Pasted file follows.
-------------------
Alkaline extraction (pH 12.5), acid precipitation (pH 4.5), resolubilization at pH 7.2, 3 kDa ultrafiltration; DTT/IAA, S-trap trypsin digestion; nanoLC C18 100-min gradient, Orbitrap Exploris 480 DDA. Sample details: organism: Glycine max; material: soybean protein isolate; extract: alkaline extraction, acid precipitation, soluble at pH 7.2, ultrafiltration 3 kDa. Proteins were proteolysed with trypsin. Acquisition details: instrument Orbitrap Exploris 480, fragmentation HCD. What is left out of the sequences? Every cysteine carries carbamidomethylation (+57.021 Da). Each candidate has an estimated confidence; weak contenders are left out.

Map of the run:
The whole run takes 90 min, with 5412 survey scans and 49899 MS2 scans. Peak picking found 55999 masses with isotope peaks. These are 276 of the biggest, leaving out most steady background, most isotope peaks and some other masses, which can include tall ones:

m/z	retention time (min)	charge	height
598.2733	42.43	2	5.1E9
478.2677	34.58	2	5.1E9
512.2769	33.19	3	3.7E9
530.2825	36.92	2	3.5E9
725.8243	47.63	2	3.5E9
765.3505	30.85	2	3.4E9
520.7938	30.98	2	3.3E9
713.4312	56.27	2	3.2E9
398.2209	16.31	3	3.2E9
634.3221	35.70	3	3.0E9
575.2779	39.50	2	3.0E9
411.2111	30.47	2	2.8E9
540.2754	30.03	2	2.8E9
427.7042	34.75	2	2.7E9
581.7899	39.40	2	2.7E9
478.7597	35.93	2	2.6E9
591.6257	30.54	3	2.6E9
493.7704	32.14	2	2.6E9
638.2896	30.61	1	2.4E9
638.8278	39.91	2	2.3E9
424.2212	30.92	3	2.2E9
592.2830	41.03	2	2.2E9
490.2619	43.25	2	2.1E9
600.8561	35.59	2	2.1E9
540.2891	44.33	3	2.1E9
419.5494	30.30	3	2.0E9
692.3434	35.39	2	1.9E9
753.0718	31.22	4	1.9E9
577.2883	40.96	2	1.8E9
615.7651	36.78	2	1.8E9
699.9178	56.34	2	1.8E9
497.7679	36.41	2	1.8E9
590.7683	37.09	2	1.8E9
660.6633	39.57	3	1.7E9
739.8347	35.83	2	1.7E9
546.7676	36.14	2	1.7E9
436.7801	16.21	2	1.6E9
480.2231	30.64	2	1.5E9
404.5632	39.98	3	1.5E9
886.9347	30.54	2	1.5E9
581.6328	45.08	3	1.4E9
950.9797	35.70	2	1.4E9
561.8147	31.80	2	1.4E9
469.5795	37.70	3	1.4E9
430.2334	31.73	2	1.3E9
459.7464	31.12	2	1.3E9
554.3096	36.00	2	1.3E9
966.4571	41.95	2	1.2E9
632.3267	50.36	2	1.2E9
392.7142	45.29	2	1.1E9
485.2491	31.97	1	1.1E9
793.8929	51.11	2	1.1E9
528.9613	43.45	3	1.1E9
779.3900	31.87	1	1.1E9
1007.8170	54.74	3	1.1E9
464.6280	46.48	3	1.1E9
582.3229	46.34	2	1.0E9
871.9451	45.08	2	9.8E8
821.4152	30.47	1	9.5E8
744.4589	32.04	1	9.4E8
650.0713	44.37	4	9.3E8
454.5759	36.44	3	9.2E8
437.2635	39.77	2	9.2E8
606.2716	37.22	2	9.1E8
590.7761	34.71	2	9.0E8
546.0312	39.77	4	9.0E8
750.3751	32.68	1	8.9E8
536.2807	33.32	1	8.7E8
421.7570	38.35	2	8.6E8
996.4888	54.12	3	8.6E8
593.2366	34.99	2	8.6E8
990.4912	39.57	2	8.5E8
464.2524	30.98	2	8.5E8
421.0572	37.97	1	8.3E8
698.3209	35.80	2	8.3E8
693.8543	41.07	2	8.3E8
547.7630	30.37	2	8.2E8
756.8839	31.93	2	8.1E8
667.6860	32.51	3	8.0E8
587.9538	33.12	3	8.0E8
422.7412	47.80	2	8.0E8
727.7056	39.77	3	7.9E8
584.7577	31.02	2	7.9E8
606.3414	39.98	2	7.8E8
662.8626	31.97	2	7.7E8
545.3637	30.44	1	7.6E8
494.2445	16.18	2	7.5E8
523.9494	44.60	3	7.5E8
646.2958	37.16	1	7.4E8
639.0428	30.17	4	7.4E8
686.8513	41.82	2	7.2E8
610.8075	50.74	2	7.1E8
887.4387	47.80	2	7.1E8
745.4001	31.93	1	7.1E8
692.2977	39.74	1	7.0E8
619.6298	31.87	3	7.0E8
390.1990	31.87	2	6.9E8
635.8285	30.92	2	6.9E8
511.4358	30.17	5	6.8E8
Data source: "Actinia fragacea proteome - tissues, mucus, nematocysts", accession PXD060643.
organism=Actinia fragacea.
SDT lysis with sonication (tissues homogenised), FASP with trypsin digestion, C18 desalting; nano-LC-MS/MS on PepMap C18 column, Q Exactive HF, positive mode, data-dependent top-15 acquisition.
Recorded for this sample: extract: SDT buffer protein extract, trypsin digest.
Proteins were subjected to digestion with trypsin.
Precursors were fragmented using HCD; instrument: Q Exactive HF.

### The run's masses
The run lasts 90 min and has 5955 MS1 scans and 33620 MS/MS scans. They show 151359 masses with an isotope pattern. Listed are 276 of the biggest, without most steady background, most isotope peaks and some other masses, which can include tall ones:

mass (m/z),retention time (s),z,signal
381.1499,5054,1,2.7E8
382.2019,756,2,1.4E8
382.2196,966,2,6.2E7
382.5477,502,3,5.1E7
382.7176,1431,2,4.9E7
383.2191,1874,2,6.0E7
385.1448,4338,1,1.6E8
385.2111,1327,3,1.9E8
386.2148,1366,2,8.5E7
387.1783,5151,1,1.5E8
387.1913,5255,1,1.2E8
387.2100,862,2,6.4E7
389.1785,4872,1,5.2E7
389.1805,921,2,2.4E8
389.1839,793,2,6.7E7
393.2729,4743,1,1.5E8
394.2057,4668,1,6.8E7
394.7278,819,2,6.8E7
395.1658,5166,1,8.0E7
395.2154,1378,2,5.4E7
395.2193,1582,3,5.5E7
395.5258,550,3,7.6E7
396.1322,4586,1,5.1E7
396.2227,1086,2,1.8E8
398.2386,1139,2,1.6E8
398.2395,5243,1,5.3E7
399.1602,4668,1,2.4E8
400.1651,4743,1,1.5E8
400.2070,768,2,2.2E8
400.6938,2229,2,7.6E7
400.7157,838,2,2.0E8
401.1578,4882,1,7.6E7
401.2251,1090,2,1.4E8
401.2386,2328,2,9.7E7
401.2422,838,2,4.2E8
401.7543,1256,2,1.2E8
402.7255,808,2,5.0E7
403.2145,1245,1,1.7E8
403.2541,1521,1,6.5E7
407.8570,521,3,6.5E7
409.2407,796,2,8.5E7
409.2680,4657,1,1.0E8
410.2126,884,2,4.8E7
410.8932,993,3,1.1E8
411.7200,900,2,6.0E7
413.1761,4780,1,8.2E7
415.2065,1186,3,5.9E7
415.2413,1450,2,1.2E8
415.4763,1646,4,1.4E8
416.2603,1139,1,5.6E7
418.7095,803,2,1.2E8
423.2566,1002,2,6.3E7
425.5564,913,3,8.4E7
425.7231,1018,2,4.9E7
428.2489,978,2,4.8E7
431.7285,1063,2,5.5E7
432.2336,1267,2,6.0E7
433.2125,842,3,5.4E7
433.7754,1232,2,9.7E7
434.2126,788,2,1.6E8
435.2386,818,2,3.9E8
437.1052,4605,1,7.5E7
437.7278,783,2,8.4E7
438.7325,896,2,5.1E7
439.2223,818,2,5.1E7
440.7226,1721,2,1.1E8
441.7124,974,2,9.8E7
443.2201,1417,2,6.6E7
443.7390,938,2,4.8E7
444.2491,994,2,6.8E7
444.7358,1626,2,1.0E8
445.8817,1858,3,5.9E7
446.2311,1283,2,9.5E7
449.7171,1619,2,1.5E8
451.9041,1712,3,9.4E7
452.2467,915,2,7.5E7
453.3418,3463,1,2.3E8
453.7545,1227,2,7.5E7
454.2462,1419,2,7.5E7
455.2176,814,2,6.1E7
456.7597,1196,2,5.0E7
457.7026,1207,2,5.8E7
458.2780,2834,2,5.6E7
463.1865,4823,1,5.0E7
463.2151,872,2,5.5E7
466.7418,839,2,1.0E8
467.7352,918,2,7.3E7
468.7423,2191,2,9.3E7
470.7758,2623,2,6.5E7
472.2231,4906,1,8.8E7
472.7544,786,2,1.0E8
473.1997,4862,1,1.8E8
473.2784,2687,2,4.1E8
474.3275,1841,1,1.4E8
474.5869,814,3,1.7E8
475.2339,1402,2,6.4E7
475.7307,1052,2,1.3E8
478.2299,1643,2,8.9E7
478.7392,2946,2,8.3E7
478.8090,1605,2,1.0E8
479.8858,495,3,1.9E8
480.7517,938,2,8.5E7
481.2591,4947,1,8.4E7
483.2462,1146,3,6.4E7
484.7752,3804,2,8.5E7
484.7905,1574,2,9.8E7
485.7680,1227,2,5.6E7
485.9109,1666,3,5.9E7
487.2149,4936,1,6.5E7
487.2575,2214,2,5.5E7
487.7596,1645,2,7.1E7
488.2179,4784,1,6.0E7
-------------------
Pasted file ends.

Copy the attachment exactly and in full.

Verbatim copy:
Alkaline extraction (pH 12.5), acid precipitation (pH 4.5), resolubilization at pH 7.2, 3 kDa ultrafiltration; DTT/IAA, S-trap trypsin digestion; nanoLC C18 100-min gradient, Orbitrap Exploris 480 DDA. Sample details: organism: Glycine max; material: soybean protein isolate; extract: alkaline extraction, acid precipitation, soluble at pH 7.2, ultrafiltration 3 kDa. Proteins were proteolysed with trypsin. Acquisition details: instrument Orbitrap Exploris 480, fragmentation HCD. What is left out of the sequences? Every cysteine carries carbamidomethylation (+57.021 Da). Each candidate has an estimated confidence; weak contenders are left out.

Map of the run:
The whole run takes 90 min, with 5412 survey scans and 49899 MS2 scans. Peak picking found 55999 masses with isotope peaks. These are 276 of the biggest, leaving out most steady background, most isotope peaks and some other masses, which can include tall ones:

m/z	retention time (min)	charge	height
598.2733	42.43	2	5.1E9
478.2677	34.58	2	5.1E9
512.2769	33.19	3	3.7E9
530.2825	36.92	2	3.5E9
725.8243	47.63	2	3.5E9
765.3505	30.85	2	3.4E9
520.7938	30.98	2	3.3E9
713.4312	56.27	2	3.2E9
398.2209	16.31	3	3.2E9
634.3221	35.70	3	3.0E9
575.2779	39.50	2	3.0E9
411.2111	30.47	2	2.8E9
540.2754	30.03	2	2.8E9
427.7042	34.75	2	2.7E9
581.7899	39.40	2	2.7E9
478.7597	35.93	2	2.6E9
591.6257	30.54	3	2.6E9
493.7704	32.14	2	2.6E9
638.2896	30.61	1	2.4E9
638.8278	39.91	2	2.3E9
424.2212	30.92	3	2.2E9
592.2830	41.03	2	2.2E9
490.2619	43.25	2	2.1E9
600.8561	35.59	2	2.1E9
540.2891	44.33	3	2.1E9
419.5494	30.30	3	2.0E9
692.3434	35.39	2	1.9E9
753.0718	31.22	4	1.9E9
577.2883	40.96	2	1.8E9
615.7651	36.78	2	1.8E9
699.9178	56.34	2	1.8E9
497.7679	36.41	2	1.8E9
590.7683	37.09	2	1.8E9
660.6633	39.57	3	1.7E9
739.8347	35.83	2	1.7E9
546.7676	36.14	2	1.7E9
436.7801	16.21	2	1.6E9
480.2231	30.64	2	1.5E9
404.5632	39.98	3	1.5E9
886.9347	30.54	2	1.5E9
581.6328	45.08	3	1.4E9
950.9797	35.70	2	1.4E9
561.8147	31.80	2	1.4E9
469.5795	37.70	3	1.4E9
430.2334	31.73	2	1.3E9
459.7464	31.12	2	1.3E9
554.3096	36.00	2	1.3E9
966.4571	41.95	2	1.2E9
632.3267	50.36	2	1.2E9
392.7142	45.29	2	1.1E9
485.2491	31.97	1	1.1E9
793.8929	51.11	2	1.1E9
528.9613	43.45	3	1.1E9
779.3900	31.87	1	1.1E9
1007.8170	54.74	3	1.1E9
464.6280	46.48	3	1.1E9
582.3229	46.34	2	1.0E9
871.9451	45.08	2	9.8E8
821.4152	30.47	1	9.5E8
744.4589	32.04	1	9.4E8
650.0713	44.37	4	9.3E8
454.5759	36.44	3	9.2E8
437.2635	39.77	2	9.2E8
606.2716	37.22	2	9.1E8
590.7761	34.71	2	9.0E8
546.0312	39.77	4	9.0E8
750.3751	32.68	1	8.9E8
536.2807	33.32	1	8.7E8
421.7570	38.35	2	8.6E8
996.4888	54.12	3	8.6E8
593.2366	34.99	2	8.6E8
990.4912	39.57	2	8.5E8
464.2524	30.98	2	8.5E8
421.0572	37.97	1	8.3E8
698.3209	35.80	2	8.3E8
693.8543	41.07	2	8.3E8
547.7630	30.37	2	8.2E8
756.8839	31.93	2	8.1E8
667.6860	32.51	3	8.0E8
587.9538	33.12	3	8.0E8
422.7412	47.80	2	8.0E8
727.7056	39.77	3	7.9E8
584.7577	31.02	2	7.9E8
606.3414	39.98	2	7.8E8
662.8626	31.97	2	7.7E8
545.3637	30.44	1	7.6E8
494.2445	16.18	2	7.5E8
523.9494	44.60	3	7.5E8
646.2958	37.16	1	7.4E8
639.0428	30.17	4	7.4E8
686.8513	41.82	2	7.2E8
610.8075	50.74	2	7.1E8
887.4387	47.80	2	7.1E8
745.4001	31.93	1	7.1E8
692.2977	39.74	1	7.0E8
619.6298	31.87	3	7.0E8
390.1990	31.87	2	6.9E8
635.8285	30.92	2	6.9E8
511.4358	30.17	5	6.8E8
Data source: "Actinia fragacea proteome - tissues, mucus, nematocysts", accession PXD060643.
organism=Actinia fragacea.
SDT lysis with sonication (tissues homogenised), FASP with trypsin digestion, C18 desalting; nano-LC-MS/MS on PepMap C18 column, Q Exactive HF, positive mode, data-dependent top-15 acquisition.
Recorded for this sample: extract: SDT buffer protein extract, trypsin digest.
Proteins were subjected to digestion with trypsin.
Precursors were fragmented using HCD; instrument: Q Exactive HF.

### The run's masses
The run lasts 90 min and has 5955 MS1 scans and 33620 MS/MS scans. They show 151359 masses with an isotope pattern. Listed are 276 of the biggest, without most steady background, most isotope peaks and some other masses, which can include tall ones:

mass (m/z),retention time (s),z,signal
381.1499,5054,1,2.7E8
382.2019,756,2,1.4E8
382.2196,966,2,6.2E7
382.5477,502,3,5.1E7
382.7176,1431,2,4.9E7
383.2191,1874,2,6.0E7
385.1448,4338,1,1.6E8
385.2111,1327,3,1.9E8
386.2148,1366,2,8.5E7
387.1783,5151,1,1.5E8
387.1913,5255,1,1.2E8
387.2100,862,2,6.4E7
389.1785,4872,1,5.2E7
389.1805,921,2,2.4E8
389.1839,793,2,6.7E7
393.2729,4743,1,1.5E8
394.2057,4668,1,6.8E7
394.7278,819,2,6.8E7
395.1658,5166,1,8.0E7
395.2154,1378,2,5.4E7
395.2193,1582,3,5.5E7
395.5258,550,3,7.6E7
396.1322,4586,1,5.1E7
396.2227,1086,2,1.8E8
398.2386,1139,2,1.6E8
398.2395,5243,1,5.3E7
399.1602,4668,1,2.4E8
400.1651,4743,1,1.5E8
400.2070,768,2,2.2E8
400.6938,2229,2,7.6E7
400.7157,838,2,2.0E8
401.1578,4882,1,7.6E7
401.2251,1090,2,1.4E8
401.2386,2328,2,9.7E7
401.2422,838,2,4.2E8
401.7543,1256,2,1.2E8
402.7255,808,2,5.0E7
403.2145,1245,1,1.7E8
403.2541,1521,1,6.5E7
407.8570,521,3,6.5E7
409.2407,796,2,8.5E7
409.2680,4657,1,1.0E8
410.2126,884,2,4.8E7
410.8932,993,3,1.1E8
411.7200,900,2,6.0E7
413.1761,4780,1,8.2E7
415.2065,1186,3,5.9E7
415.2413,1450,2,1.2E8
415.4763,1646,4,1.4E8
416.2603,1139,1,5.6E7
418.7095,803,2,1.2E8
423.2566,1002,2,6.3E7
425.5564,913,3,8.4E7
425.7231,1018,2,4.9E7
428.2489,978,2,4.8E7
431.7285,1063,2,5.5E7
432.2336,1267,2,6.0E7
433.2125,842,3,5.4E7
433.7754,1232,2,9.7E7
434.2126,788,2,1.6E8
435.2386,818,2,3.9E8
437.1052,4605,1,7.5E7
437.7278,783,2,8.4E7
438.7325,896,2,5.1E7
439.2223,818,2,5.1E7
440.7226,1721,2,1.1E8
441.7124,974,2,9.8E7
443.2201,1417,2,6.6E7
443.7390,938,2,4.8E7
444.2491,994,2,6.8E7
444.7358,1626,2,1.0E8
445.8817,1858,3,5.9E7
446.2311,1283,2,9.5E7
449.7171,1619,2,1.5E8
451.9041,1712,3,9.4E7
452.2467,915,2,7.5E7
453.3418,3463,1,2.3E8
453.7545,1227,2,7.5E7
454.2462,1419,2,7.5E7
455.2176,814,2,6.1E7
456.7597,1196,2,5.0E7
457.7026,1207,2,5.8E7
458.2780,2834,2,5.6E7
463.1865,4823,1,5.0E7
463.2151,872,2,5.5E7
466.7418,839,2,1.0E8
467.7352,918,2,7.3E7
468.7423,2191,2,9.3E7
470.7758,2623,2,6.5E7
472.2231,4906,1,8.8E7
472.7544,786,2,1.0E8
473.1997,4862,1,1.8E8
473.2784,2687,2,4.1E8
474.3275,1841,1,1.4E8
474.5869,814,3,1.7E8
475.2339,1402,2,6.4E7
475.7307,1052,2,1.3E8
478.2299,1643,2,8.9E7
478.7392,2946,2,8.3E7
478.8090,1605,2,1.0E8
479.8858,495,3,1.9E8
480.7517,938,2,8.5E7
481.2591,4947,1,8.4E7
483.2462,1146,3,6.4E7
484.7752,3804,2,8.5E7
484.7905,1574,2,9.8E7
485.7680,1227,2,5.6E7
485.9109,1666,3,5.9E7
487.2149,4936,1,6.5E7
487.2575,2214,2,5.5E7
487.7596,1645,2,7.1E7
488.2179,4784,1,6.0E7